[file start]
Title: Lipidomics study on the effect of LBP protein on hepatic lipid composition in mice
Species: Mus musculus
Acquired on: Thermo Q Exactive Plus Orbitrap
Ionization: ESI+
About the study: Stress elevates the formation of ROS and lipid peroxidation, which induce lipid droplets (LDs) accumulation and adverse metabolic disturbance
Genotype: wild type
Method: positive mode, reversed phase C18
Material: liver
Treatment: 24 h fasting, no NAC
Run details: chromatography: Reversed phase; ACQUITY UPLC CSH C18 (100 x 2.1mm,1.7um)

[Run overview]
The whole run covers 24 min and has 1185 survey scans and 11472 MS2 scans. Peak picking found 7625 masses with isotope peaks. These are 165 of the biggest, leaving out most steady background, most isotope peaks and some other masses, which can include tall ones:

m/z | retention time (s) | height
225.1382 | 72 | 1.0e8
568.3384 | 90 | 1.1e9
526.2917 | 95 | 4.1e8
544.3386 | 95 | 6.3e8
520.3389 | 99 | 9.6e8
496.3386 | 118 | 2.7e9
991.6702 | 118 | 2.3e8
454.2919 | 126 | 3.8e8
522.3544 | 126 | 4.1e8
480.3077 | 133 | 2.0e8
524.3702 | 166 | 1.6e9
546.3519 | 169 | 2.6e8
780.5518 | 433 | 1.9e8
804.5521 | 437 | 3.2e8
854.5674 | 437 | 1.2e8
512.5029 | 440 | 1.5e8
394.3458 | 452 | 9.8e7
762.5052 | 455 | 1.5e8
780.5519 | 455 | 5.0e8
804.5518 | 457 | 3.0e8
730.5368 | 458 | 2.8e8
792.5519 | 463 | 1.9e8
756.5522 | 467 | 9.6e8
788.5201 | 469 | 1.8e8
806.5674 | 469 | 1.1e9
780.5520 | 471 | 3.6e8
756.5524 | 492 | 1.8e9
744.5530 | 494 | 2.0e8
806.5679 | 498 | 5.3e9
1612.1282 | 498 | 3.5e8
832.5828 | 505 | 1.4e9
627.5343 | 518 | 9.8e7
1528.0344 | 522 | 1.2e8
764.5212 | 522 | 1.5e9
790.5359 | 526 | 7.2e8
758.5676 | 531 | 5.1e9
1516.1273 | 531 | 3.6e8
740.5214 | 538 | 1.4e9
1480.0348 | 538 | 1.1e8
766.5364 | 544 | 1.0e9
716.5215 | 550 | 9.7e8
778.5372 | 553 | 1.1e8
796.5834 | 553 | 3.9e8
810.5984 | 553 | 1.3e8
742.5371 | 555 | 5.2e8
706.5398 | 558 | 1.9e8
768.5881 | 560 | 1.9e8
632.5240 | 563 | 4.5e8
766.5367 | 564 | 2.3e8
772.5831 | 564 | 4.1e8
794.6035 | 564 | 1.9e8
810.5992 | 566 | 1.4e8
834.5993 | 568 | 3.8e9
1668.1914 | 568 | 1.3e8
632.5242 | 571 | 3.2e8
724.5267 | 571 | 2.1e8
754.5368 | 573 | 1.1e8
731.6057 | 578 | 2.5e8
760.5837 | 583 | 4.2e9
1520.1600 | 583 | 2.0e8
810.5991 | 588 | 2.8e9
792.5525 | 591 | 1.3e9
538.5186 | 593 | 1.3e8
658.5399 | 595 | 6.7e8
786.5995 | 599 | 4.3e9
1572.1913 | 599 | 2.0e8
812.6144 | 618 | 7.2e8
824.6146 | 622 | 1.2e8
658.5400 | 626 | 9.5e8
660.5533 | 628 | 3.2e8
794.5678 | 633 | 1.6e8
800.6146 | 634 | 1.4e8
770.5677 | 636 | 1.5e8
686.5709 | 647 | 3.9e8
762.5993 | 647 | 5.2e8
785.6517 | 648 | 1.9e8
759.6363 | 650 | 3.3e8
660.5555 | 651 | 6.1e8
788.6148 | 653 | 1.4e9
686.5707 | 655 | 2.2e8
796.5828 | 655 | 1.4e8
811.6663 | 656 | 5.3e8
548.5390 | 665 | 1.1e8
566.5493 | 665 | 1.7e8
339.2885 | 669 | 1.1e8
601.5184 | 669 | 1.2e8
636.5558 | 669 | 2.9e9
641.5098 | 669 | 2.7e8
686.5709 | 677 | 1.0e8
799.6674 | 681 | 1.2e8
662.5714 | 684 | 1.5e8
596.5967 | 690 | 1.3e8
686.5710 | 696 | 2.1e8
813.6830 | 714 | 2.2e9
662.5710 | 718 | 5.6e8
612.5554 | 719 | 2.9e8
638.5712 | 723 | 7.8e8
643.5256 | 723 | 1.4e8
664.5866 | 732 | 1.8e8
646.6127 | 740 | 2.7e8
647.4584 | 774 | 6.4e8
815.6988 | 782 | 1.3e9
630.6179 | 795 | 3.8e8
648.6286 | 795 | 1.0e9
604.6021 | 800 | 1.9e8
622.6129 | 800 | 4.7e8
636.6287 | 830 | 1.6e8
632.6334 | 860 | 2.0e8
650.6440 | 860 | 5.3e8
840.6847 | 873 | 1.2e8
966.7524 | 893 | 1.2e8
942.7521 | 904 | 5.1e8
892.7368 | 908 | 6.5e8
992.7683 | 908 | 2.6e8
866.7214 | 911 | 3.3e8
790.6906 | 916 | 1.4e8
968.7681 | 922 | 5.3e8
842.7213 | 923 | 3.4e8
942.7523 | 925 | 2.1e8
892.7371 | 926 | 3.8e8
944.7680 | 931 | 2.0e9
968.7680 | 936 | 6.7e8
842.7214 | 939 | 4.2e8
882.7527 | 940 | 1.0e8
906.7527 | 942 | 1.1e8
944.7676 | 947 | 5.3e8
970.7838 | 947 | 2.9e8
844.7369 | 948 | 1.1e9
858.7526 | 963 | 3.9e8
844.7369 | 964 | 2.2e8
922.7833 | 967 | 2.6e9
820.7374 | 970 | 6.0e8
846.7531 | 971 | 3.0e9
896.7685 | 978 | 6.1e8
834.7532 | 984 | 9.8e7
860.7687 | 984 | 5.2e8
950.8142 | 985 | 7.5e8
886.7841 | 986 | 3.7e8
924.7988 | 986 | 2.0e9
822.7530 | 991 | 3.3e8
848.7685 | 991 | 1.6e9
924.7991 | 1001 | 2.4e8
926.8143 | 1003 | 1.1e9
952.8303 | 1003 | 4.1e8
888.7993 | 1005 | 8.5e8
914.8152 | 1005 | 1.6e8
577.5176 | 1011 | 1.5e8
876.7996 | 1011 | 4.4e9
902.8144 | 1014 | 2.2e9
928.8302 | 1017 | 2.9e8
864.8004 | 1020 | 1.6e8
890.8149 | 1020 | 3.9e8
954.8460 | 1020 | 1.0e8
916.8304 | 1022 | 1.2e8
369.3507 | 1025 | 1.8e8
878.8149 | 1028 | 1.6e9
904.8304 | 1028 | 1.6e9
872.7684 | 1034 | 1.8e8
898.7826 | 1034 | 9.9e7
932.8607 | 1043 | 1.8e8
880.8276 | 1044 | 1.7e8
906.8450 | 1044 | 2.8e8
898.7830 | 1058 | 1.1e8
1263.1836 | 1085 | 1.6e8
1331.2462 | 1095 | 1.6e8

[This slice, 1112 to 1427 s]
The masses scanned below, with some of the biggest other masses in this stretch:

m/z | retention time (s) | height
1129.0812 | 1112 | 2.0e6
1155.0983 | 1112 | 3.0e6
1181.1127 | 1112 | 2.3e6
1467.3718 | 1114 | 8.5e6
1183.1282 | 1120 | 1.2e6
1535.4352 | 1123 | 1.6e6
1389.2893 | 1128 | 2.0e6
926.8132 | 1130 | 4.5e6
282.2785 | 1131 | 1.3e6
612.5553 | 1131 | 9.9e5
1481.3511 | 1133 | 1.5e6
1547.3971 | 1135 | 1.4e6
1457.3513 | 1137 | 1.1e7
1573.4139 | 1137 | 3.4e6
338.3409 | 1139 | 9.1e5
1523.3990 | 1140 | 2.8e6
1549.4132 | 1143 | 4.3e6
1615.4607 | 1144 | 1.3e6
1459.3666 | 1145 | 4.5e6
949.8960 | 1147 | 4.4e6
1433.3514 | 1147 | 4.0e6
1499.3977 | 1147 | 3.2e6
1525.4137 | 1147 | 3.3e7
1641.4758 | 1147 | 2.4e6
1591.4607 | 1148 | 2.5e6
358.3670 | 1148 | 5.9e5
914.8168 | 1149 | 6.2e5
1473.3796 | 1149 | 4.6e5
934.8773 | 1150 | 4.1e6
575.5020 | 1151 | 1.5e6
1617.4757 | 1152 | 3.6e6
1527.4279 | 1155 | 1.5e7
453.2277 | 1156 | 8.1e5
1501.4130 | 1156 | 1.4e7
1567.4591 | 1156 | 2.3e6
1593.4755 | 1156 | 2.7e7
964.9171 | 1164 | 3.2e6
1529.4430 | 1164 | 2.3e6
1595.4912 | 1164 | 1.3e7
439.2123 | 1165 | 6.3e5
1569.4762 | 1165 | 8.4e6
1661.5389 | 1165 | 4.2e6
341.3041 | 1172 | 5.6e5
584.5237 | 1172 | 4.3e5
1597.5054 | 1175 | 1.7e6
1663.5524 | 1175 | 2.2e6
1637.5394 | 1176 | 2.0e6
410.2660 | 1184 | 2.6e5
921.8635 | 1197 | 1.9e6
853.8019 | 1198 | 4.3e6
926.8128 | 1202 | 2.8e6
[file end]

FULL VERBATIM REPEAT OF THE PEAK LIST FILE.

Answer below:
Title: Lipidomics study on the effect of LBP protein on hepatic lipid composition in mice
Species: Mus musculus
Acquired on: Thermo Q Exactive Plus Orbitrap
Ionization: ESI+
About the study: Stress elevates the formation of ROS and lipid peroxidation, which induce lipid droplets (LDs) accumulation and adverse metabolic disturbance
Genotype: wild type
Method: positive mode, reversed phase C18
Material: liver
Treatment: 24 h fasting, no NAC
Run details: chromatography: Reversed phase; ACQUITY UPLC CSH C18 (100 x 2.1mm,1.7um)

[Run overview]
The whole run covers 24 min and has 1185 survey scans and 11472 MS2 scans. Peak picking found 7625 masses with isotope peaks. These are 165 of the biggest, leaving out most steady background, most isotope peaks and some other masses, which can include tall ones:

m/z | retention time (s) | height
225.1382 | 72 | 1.0e8
568.3384 | 90 | 1.1e9
526.2917 | 95 | 4.1e8
544.3386 | 95 | 6.3e8
520.3389 | 99 | 9.6e8
496.3386 | 118 | 2.7e9
991.6702 | 118 | 2.3e8
454.2919 | 126 | 3.8e8
522.3544 | 126 | 4.1e8
480.3077 | 133 | 2.0e8
524.3702 | 166 | 1.6e9
546.3519 | 169 | 2.6e8
780.5518 | 433 | 1.9e8
804.5521 | 437 | 3.2e8
854.5674 | 437 | 1.2e8
512.5029 | 440 | 1.5e8
394.3458 | 452 | 9.8e7
762.5052 | 455 | 1.5e8
780.5519 | 455 | 5.0e8
804.5518 | 457 | 3.0e8
730.5368 | 458 | 2.8e8
792.5519 | 463 | 1.9e8
756.5522 | 467 | 9.6e8
788.5201 | 469 | 1.8e8
806.5674 | 469 | 1.1e9
780.5520 | 471 | 3.6e8
756.5524 | 492 | 1.8e9
744.5530 | 494 | 2.0e8
806.5679 | 498 | 5.3e9
1612.1282 | 498 | 3.5e8
832.5828 | 505 | 1.4e9
627.5343 | 518 | 9.8e7
1528.0344 | 522 | 1.2e8
764.5212 | 522 | 1.5e9
790.5359 | 526 | 7.2e8
758.5676 | 531 | 5.1e9
1516.1273 | 531 | 3.6e8
740.5214 | 538 | 1.4e9
1480.0348 | 538 | 1.1e8
766.5364 | 544 | 1.0e9
716.5215 | 550 | 9.7e8
778.5372 | 553 | 1.1e8
796.5834 | 553 | 3.9e8
810.5984 | 553 | 1.3e8
742.5371 | 555 | 5.2e8
706.5398 | 558 | 1.9e8
768.5881 | 560 | 1.9e8
632.5240 | 563 | 4.5e8
766.5367 | 564 | 2.3e8
772.5831 | 564 | 4.1e8
794.6035 | 564 | 1.9e8
810.5992 | 566 | 1.4e8
834.5993 | 568 | 3.8e9
1668.1914 | 568 | 1.3e8
632.5242 | 571 | 3.2e8
724.5267 | 571 | 2.1e8
754.5368 | 573 | 1.1e8
731.6057 | 578 | 2.5e8
760.5837 | 583 | 4.2e9
1520.1600 | 583 | 2.0e8
810.5991 | 588 | 2.8e9
792.5525 | 591 | 1.3e9
538.5186 | 593 | 1.3e8
658.5399 | 595 | 6.7e8
786.5995 | 599 | 4.3e9
1572.1913 | 599 | 2.0e8
812.6144 | 618 | 7.2e8
824.6146 | 622 | 1.2e8
658.5400 | 626 | 9.5e8
660.5533 | 628 | 3.2e8
794.5678 | 633 | 1.6e8
800.6146 | 634 | 1.4e8
770.5677 | 636 | 1.5e8
686.5709 | 647 | 3.9e8
762.5993 | 647 | 5.2e8
785.6517 | 648 | 1.9e8
759.6363 | 650 | 3.3e8
660.5555 | 651 | 6.1e8
788.6148 | 653 | 1.4e9
686.5707 | 655 | 2.2e8
796.5828 | 655 | 1.4e8
811.6663 | 656 | 5.3e8
548.5390 | 665 | 1.1e8
566.5493 | 665 | 1.7e8
339.2885 | 669 | 1.1e8
601.5184 | 669 | 1.2e8
636.5558 | 669 | 2.9e9
641.5098 | 669 | 2.7e8
686.5709 | 677 | 1.0e8
799.6674 | 681 | 1.2e8
662.5714 | 684 | 1.5e8
596.5967 | 690 | 1.3e8
686.5710 | 696 | 2.1e8
813.6830 | 714 | 2.2e9
662.5710 | 718 | 5.6e8
612.5554 | 719 | 2.9e8
638.5712 | 723 | 7.8e8
643.5256 | 723 | 1.4e8
664.5866 | 732 | 1.8e8
646.6127 | 740 | 2.7e8
647.4584 | 774 | 6.4e8
815.6988 | 782 | 1.3e9
630.6179 | 795 | 3.8e8
648.6286 | 795 | 1.0e9
604.6021 | 800 | 1.9e8
622.6129 | 800 | 4.7e8
636.6287 | 830 | 1.6e8
632.6334 | 860 | 2.0e8
650.6440 | 860 | 5.3e8
840.6847 | 873 | 1.2e8
966.7524 | 893 | 1.2e8
942.7521 | 904 | 5.1e8
892.7368 | 908 | 6.5e8
992.7683 | 908 | 2.6e8
866.7214 | 911 | 3.3e8
790.6906 | 916 | 1.4e8
968.7681 | 922 | 5.3e8
842.7213 | 923 | 3.4e8
942.7523 | 925 | 2.1e8
892.7371 | 926 | 3.8e8
944.7680 | 931 | 2.0e9
968.7680 | 936 | 6.7e8
842.7214 | 939 | 4.2e8
882.7527 | 940 | 1.0e8
906.7527 | 942 | 1.1e8
944.7676 | 947 | 5.3e8
970.7838 | 947 | 2.9e8
844.7369 | 948 | 1.1e9
858.7526 | 963 | 3.9e8
844.7369 | 964 | 2.2e8
922.7833 | 967 | 2.6e9
820.7374 | 970 | 6.0e8
846.7531 | 971 | 3.0e9
896.7685 | 978 | 6.1e8
834.7532 | 984 | 9.8e7
860.7687 | 984 | 5.2e8
950.8142 | 985 | 7.5e8
886.7841 | 986 | 3.7e8
924.7988 | 986 | 2.0e9
822.7530 | 991 | 3.3e8
848.7685 | 991 | 1.6e9
924.7991 | 1001 | 2.4e8
926.8143 | 1003 | 1.1e9
952.8303 | 1003 | 4.1e8
888.7993 | 1005 | 8.5e8
914.8152 | 1005 | 1.6e8
577.5176 | 1011 | 1.5e8
876.7996 | 1011 | 4.4e9
902.8144 | 1014 | 2.2e9
928.8302 | 1017 | 2.9e8
864.8004 | 1020 | 1.6e8
890.8149 | 1020 | 3.9e8
954.8460 | 1020 | 1.0e8
916.8304 | 1022 | 1.2e8
369.3507 | 1025 | 1.8e8
878.8149 | 1028 | 1.6e9
904.8304 | 1028 | 1.6e9
872.7684 | 1034 | 1.8e8
898.7826 | 1034 | 9.9e7
932.8607 | 1043 | 1.8e8
880.8276 | 1044 | 1.7e8
906.8450 | 1044 | 2.8e8
898.7830 | 1058 | 1.1e8
1263.1836 | 1085 | 1.6e8
1331.2462 | 1095 | 1.6e8

[This slice, 1112 to 1427 s]
The masses scanned below, with some of the biggest other masses in this stretch:

m/z | retention time (s) | height
1129.0812 | 1112 | 2.0e6
1155.0983 | 1112 | 3.0e6
1181.1127 | 1112 | 2.3e6
1467.3718 | 1114 | 8.5e6
1183.1282 | 1120 | 1.2e6
1535.4352 | 1123 | 1.6e6
1389.2893 | 1128 | 2.0e6
926.8132 | 1130 | 4.5e6
282.2785 | 1131 | 1.3e6
612.5553 | 1131 | 9.9e5
1481.3511 | 1133 | 1.5e6
1547.3971 | 1135 | 1.4e6
1457.3513 | 1137 | 1.1e7
1573.4139 | 1137 | 3.4e6
338.3409 | 1139 | 9.1e5
1523.3990 | 1140 | 2.8e6
1549.4132 | 1143 | 4.3e6
1615.4607 | 1144 | 1.3e6
1459.3666 | 1145 | 4.5e6
949.8960 | 1147 | 4.4e6
1433.3514 | 1147 | 4.0e6
1499.3977 | 1147 | 3.2e6
1525.4137 | 1147 | 3.3e7
1641.4758 | 1147 | 2.4e6
1591.4607 | 1148 | 2.5e6
358.3670 | 1148 | 5.9e5
914.8168 | 1149 | 6.2e5
1473.3796 | 1149 | 4.6e5
934.8773 | 1150 | 4.1e6
575.5020 | 1151 | 1.5e6
1617.4757 | 1152 | 3.6e6
1527.4279 | 1155 | 1.5e7
453.2277 | 1156 | 8.1e5
1501.4130 | 1156 | 1.4e7
1567.4591 | 1156 | 2.3e6
1593.4755 | 1156 | 2.7e7
964.9171 | 1164 | 3.2e6
1529.4430 | 1164 | 2.3e6
1595.4912 | 1164 | 1.3e7
439.2123 | 1165 | 6.3e5
1569.4762 | 1165 | 8.4e6
1661.5389 | 1165 | 4.2e6
341.3041 | 1172 | 5.6e5
584.5237 | 1172 | 4.3e5
1597.5054 | 1175 | 1.7e6
1663.5524 | 1175 | 2.2e6
1637.5394 | 1176 | 2.0e6
410.2660 | 1184 | 2.6e5
921.8635 | 1197 | 1.9e6
853.8019 | 1198 | 4.3e6
926.8128 | 1202 | 2.8e6